On Feb. 16, I left hearth, home and Airedale for a cross country trip on my KGT. My only real concern was weather in west Texas and eastern New Mexico as it had snowed there the week before I was to depart. Armed with a full Gerbings set up, a good riding suit and a paid up American Express, I actually added a couple of extra days to lay-over for weather just in case as I had several business commitments along my route.
The first portion of my ride was along that lovely byway called Interstate 40. I had to follow that to the Asheville, NC area where I picked up The Great Smokey Mountain Expressway taking me to the Nantahala Gorge. Not far into the gorge, I stopped for lunch at a little spot along the river that primarily caters to kayakers, rafters and canoeists and had a nice lunch. After that, US 74 meanders along the river giving me a good opportunity to test the new Pirelli Pilot Road 2 tires with very little traffic to spoil my ride. Liking the tires almost immediately, I gave them another good work out over in Tennessee when US 74 took me through the Ocoee River section, where the kayaking portions of the ’96 Olympics were held. I made it to Chattanooga by 5:00, completing a great first day of the almost month long trip.
On Sunday, the Weather Channel promised rain with the possibility of severe weather in the Birmingham, Alabama area. Great, that’s where I’m going! Though overcast, the streets of Chattanooga were dry when I took the elevator down to the parking garage. By the time I loaded the bike, the oil had been washed off the street by a heavy downpour. I buttoned up the Darien suit, put on the claw-like glove covers and headed to Birmingham via I-26, US 72 and several country roads, riding part of the Trail of Tears Motorcycle Remembrance Ride we’ll do in September. Near Stevenson, AL the rain and wind got pretty intense and I considered pulling over but I was out of it as soon as it had begun. As soon as I arrived in Birmingham, the sun came out on me and the filthy BMW found the hotel with no problems, thanks to the zumo GPS. Actually, that weather front did spawn a couple of tornados about fifty miles south of Birmingham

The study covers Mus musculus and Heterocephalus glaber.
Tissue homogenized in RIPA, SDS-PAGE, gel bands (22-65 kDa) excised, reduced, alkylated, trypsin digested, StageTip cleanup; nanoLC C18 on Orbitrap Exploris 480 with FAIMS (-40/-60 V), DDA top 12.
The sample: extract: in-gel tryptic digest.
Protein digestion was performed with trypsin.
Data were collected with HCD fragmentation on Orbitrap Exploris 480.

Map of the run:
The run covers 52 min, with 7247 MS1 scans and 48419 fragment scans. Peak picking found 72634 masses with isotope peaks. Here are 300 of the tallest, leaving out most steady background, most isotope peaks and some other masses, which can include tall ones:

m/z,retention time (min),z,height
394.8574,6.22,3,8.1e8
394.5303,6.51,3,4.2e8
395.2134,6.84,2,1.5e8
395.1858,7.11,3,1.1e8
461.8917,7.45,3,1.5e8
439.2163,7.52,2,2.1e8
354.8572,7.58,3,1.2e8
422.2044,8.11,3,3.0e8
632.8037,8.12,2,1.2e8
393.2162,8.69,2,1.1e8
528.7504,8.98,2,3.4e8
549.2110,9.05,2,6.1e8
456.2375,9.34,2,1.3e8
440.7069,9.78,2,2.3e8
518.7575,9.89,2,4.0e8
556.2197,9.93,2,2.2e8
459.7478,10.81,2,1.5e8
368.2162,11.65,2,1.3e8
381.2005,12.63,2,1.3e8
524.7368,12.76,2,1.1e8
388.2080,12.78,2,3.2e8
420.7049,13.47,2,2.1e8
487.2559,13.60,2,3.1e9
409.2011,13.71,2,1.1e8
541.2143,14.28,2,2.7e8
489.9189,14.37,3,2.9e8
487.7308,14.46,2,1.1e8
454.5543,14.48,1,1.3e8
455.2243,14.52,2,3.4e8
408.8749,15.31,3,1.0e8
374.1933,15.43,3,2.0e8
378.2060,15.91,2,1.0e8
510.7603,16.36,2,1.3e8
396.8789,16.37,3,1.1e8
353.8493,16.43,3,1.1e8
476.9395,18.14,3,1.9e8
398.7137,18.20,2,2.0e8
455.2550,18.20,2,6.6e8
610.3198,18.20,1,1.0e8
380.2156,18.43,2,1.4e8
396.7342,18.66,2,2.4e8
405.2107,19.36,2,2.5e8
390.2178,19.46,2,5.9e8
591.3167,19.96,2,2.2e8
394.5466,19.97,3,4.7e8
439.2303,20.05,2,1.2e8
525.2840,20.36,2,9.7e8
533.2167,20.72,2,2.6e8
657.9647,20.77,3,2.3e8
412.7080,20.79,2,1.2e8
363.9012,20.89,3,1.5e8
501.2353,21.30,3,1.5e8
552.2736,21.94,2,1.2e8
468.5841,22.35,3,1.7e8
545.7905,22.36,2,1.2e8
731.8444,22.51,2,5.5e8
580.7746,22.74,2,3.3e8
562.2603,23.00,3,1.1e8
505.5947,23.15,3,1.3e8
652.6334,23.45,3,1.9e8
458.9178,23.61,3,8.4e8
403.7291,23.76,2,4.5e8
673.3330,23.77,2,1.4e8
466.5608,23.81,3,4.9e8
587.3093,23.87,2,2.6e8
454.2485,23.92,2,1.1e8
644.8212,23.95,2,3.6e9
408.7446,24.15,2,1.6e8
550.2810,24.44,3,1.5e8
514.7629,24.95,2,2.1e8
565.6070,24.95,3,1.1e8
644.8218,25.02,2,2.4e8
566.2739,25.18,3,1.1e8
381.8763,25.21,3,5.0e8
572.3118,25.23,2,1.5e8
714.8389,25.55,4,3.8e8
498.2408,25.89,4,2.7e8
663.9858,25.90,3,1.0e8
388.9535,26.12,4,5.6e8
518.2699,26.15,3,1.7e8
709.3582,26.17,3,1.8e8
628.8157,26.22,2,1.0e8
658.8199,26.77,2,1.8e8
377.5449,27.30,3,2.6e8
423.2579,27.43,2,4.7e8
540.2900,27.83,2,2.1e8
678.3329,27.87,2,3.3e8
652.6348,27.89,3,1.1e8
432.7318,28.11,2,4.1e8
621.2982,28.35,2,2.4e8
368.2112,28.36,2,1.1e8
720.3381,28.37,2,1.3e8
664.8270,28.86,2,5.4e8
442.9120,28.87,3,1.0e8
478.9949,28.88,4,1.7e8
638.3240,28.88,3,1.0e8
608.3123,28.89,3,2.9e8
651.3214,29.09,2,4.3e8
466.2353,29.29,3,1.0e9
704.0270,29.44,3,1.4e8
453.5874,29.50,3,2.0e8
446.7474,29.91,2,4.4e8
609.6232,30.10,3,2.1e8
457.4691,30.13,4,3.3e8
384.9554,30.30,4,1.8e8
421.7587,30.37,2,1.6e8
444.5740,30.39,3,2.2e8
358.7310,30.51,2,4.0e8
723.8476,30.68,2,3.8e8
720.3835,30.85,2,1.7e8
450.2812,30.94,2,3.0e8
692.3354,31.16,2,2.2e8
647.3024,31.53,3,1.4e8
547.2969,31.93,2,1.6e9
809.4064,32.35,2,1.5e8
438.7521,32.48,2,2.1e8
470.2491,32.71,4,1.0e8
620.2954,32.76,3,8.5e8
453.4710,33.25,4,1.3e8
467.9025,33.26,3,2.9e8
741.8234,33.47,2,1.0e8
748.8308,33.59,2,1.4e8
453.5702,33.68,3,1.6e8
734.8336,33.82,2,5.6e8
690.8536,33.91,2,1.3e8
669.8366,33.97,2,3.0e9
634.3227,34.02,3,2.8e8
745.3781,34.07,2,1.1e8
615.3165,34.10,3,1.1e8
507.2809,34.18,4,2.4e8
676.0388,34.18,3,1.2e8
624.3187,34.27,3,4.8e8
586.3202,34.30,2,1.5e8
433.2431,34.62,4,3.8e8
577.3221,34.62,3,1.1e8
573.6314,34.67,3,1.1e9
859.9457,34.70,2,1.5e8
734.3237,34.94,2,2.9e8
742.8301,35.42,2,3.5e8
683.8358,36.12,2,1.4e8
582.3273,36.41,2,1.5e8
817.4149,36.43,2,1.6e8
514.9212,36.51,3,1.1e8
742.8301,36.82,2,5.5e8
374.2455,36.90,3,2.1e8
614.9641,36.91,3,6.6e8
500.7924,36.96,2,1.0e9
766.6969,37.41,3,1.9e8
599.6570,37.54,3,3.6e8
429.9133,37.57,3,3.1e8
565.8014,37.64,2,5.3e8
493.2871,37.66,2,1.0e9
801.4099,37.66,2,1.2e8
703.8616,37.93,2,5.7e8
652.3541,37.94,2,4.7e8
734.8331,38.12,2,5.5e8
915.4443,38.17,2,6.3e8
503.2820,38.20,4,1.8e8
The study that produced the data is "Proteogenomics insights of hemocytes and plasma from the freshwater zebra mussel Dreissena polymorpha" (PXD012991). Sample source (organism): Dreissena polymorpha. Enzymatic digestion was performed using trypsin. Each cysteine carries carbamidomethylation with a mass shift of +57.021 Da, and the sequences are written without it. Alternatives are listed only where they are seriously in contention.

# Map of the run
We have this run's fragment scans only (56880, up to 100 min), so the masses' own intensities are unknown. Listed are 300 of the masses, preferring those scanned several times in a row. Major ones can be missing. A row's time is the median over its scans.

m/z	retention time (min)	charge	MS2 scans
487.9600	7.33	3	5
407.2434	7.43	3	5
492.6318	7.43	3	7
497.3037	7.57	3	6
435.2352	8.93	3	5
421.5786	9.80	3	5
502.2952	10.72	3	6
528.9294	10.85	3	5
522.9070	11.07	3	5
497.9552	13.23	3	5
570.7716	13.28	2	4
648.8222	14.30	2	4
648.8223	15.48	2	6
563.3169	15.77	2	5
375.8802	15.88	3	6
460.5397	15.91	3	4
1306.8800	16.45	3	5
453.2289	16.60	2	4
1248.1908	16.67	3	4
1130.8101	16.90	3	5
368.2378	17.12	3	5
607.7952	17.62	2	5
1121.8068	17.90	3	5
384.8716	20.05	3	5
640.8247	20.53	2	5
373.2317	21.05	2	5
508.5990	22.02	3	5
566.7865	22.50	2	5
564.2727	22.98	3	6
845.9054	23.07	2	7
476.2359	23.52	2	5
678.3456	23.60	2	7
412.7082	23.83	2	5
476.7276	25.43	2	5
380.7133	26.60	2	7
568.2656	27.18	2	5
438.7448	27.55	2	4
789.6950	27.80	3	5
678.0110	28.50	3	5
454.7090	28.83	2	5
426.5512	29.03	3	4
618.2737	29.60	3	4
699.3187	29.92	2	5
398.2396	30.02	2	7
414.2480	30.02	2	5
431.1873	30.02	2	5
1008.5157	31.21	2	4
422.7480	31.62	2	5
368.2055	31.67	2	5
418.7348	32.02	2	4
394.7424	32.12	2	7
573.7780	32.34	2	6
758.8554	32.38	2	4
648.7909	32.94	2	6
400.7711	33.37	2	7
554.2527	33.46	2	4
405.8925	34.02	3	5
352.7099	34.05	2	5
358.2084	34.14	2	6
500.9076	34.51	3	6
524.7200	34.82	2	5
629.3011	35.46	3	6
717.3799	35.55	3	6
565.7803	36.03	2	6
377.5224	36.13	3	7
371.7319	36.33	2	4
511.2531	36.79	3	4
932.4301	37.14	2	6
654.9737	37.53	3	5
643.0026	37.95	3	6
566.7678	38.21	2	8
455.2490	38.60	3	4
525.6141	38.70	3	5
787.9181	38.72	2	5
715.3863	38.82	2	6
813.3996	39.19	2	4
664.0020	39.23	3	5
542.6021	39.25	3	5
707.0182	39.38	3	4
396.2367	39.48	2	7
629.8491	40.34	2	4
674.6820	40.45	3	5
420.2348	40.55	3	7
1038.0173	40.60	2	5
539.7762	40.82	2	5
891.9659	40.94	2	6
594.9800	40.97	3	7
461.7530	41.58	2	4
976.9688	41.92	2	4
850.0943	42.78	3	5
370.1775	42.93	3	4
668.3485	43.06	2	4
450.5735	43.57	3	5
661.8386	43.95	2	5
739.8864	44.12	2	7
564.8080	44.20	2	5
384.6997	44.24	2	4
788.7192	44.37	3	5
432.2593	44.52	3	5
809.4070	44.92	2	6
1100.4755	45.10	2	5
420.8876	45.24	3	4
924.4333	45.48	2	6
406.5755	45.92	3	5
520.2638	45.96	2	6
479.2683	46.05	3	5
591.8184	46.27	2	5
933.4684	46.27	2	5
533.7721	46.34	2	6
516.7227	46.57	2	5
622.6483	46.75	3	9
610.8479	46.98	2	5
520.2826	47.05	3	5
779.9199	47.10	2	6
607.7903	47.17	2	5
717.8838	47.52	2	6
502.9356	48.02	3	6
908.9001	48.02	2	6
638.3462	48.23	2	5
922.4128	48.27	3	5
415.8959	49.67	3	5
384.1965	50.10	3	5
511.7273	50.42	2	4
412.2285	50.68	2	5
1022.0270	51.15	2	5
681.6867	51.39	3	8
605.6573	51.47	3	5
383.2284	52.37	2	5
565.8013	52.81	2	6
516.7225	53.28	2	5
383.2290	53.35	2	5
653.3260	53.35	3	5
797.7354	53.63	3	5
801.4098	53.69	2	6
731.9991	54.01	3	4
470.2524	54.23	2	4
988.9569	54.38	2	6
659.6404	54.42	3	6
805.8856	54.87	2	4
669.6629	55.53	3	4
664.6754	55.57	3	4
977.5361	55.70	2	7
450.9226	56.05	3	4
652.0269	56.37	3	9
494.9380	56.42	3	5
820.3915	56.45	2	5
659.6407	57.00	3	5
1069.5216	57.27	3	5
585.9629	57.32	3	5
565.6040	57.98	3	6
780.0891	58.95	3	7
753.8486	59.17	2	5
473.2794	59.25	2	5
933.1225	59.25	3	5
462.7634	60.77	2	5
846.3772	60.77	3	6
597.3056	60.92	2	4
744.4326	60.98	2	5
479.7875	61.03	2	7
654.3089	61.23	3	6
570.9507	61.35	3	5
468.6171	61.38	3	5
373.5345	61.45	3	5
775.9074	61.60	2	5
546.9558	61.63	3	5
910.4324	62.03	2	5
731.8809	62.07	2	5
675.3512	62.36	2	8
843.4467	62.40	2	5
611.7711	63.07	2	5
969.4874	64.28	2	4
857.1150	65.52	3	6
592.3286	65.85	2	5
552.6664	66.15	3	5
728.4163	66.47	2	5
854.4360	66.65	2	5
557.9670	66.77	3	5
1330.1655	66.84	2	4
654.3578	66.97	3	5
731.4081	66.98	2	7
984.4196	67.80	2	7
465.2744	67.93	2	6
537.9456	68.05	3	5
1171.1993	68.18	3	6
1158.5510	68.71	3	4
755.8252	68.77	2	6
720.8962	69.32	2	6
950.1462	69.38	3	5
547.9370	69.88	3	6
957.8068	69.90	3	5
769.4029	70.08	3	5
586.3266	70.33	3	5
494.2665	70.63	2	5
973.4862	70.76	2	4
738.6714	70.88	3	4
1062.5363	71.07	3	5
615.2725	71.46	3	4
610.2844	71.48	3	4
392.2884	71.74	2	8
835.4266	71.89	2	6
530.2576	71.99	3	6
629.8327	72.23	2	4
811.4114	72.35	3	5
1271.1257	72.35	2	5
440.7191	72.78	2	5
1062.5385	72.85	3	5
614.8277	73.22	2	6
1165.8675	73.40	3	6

After completing business commitments on Monday, I had two days to get to Houston for more work so I could pay for this trip. Unfortunately, my time frame dictated routes and I had to do the interstate blast all the way to the Republic. I did my business in Houston before proceeding to the Dallas/Fort Worth area for more of the same. By Saturday, the 23rd, I was heading for Big Bend under clear skies but cold (32°) temperatures. By the time I got to Alpine, the weather had warmed substantially and promised to be clear for the next several days. I had a great time in the almost deserted national park. Riding down to Castolon, I met a dual-sport rider who lives just over the Tennessee line from the infamous “Dragon,” US 129. She was riding that back country alone! That tough lady was smiling from ear to ear. I continued on, taking FM 170, US 63 and FM 17 up to Fort Davis where I stayed at the Hotel Limpia. What a great old hotel!
The next day, Monday the 25th, was crystal clear but high wind warnings were out. The weatherman was right! Taking FM 118 up to the Mt. McDonald Observatory was lots of fun. I really enjoyed the “white knuckle” trip up the mountain, passing a two up Gold Wing along the way. When I got to the observatory, I was afraid to leave the bike in the parking lot. The arriving Honda crew told me their weather radio said the wind gusts were over 60 mph. I decided to move on and took FM 118 to 166 to 505 down to US 90 near Valentine. The blast was coming out of the west and, besides staying upright, my main job was to dodge tumbleweed! I made it up to Van Horn and took I-10 through El Paso and on to Las Cruces, NM. On the interstate, I was heading directly into the wind and got the worst mileage of the trip: 34 mph at 80 mph. Actually, that turned out to be a good thing because the Department of Public Safety was out in force. Tuesday morning proved to be very windy again but I made it to Tucson via interstate for another round of business there and in Phoenix. My business schedule got very hectic and I was in southern California for the rest of the week and part of the next.
Actually, that weekend was where my trip took an interesting turn. During my planning, I asked for touring advice for southern California routes over to Death Valley. A gentleman from Manhattan Beach replied and, after a little correspondence, Craig graciously invited me to ride with his friends for their 33rd annual ride to the national park. What a nice thing to do! As I had a touch of free time on Saturday/Sunday, March 1st and 2nd, he recommended CA 243. I took that great route and finally ended up in Palm Desert Saturday evening.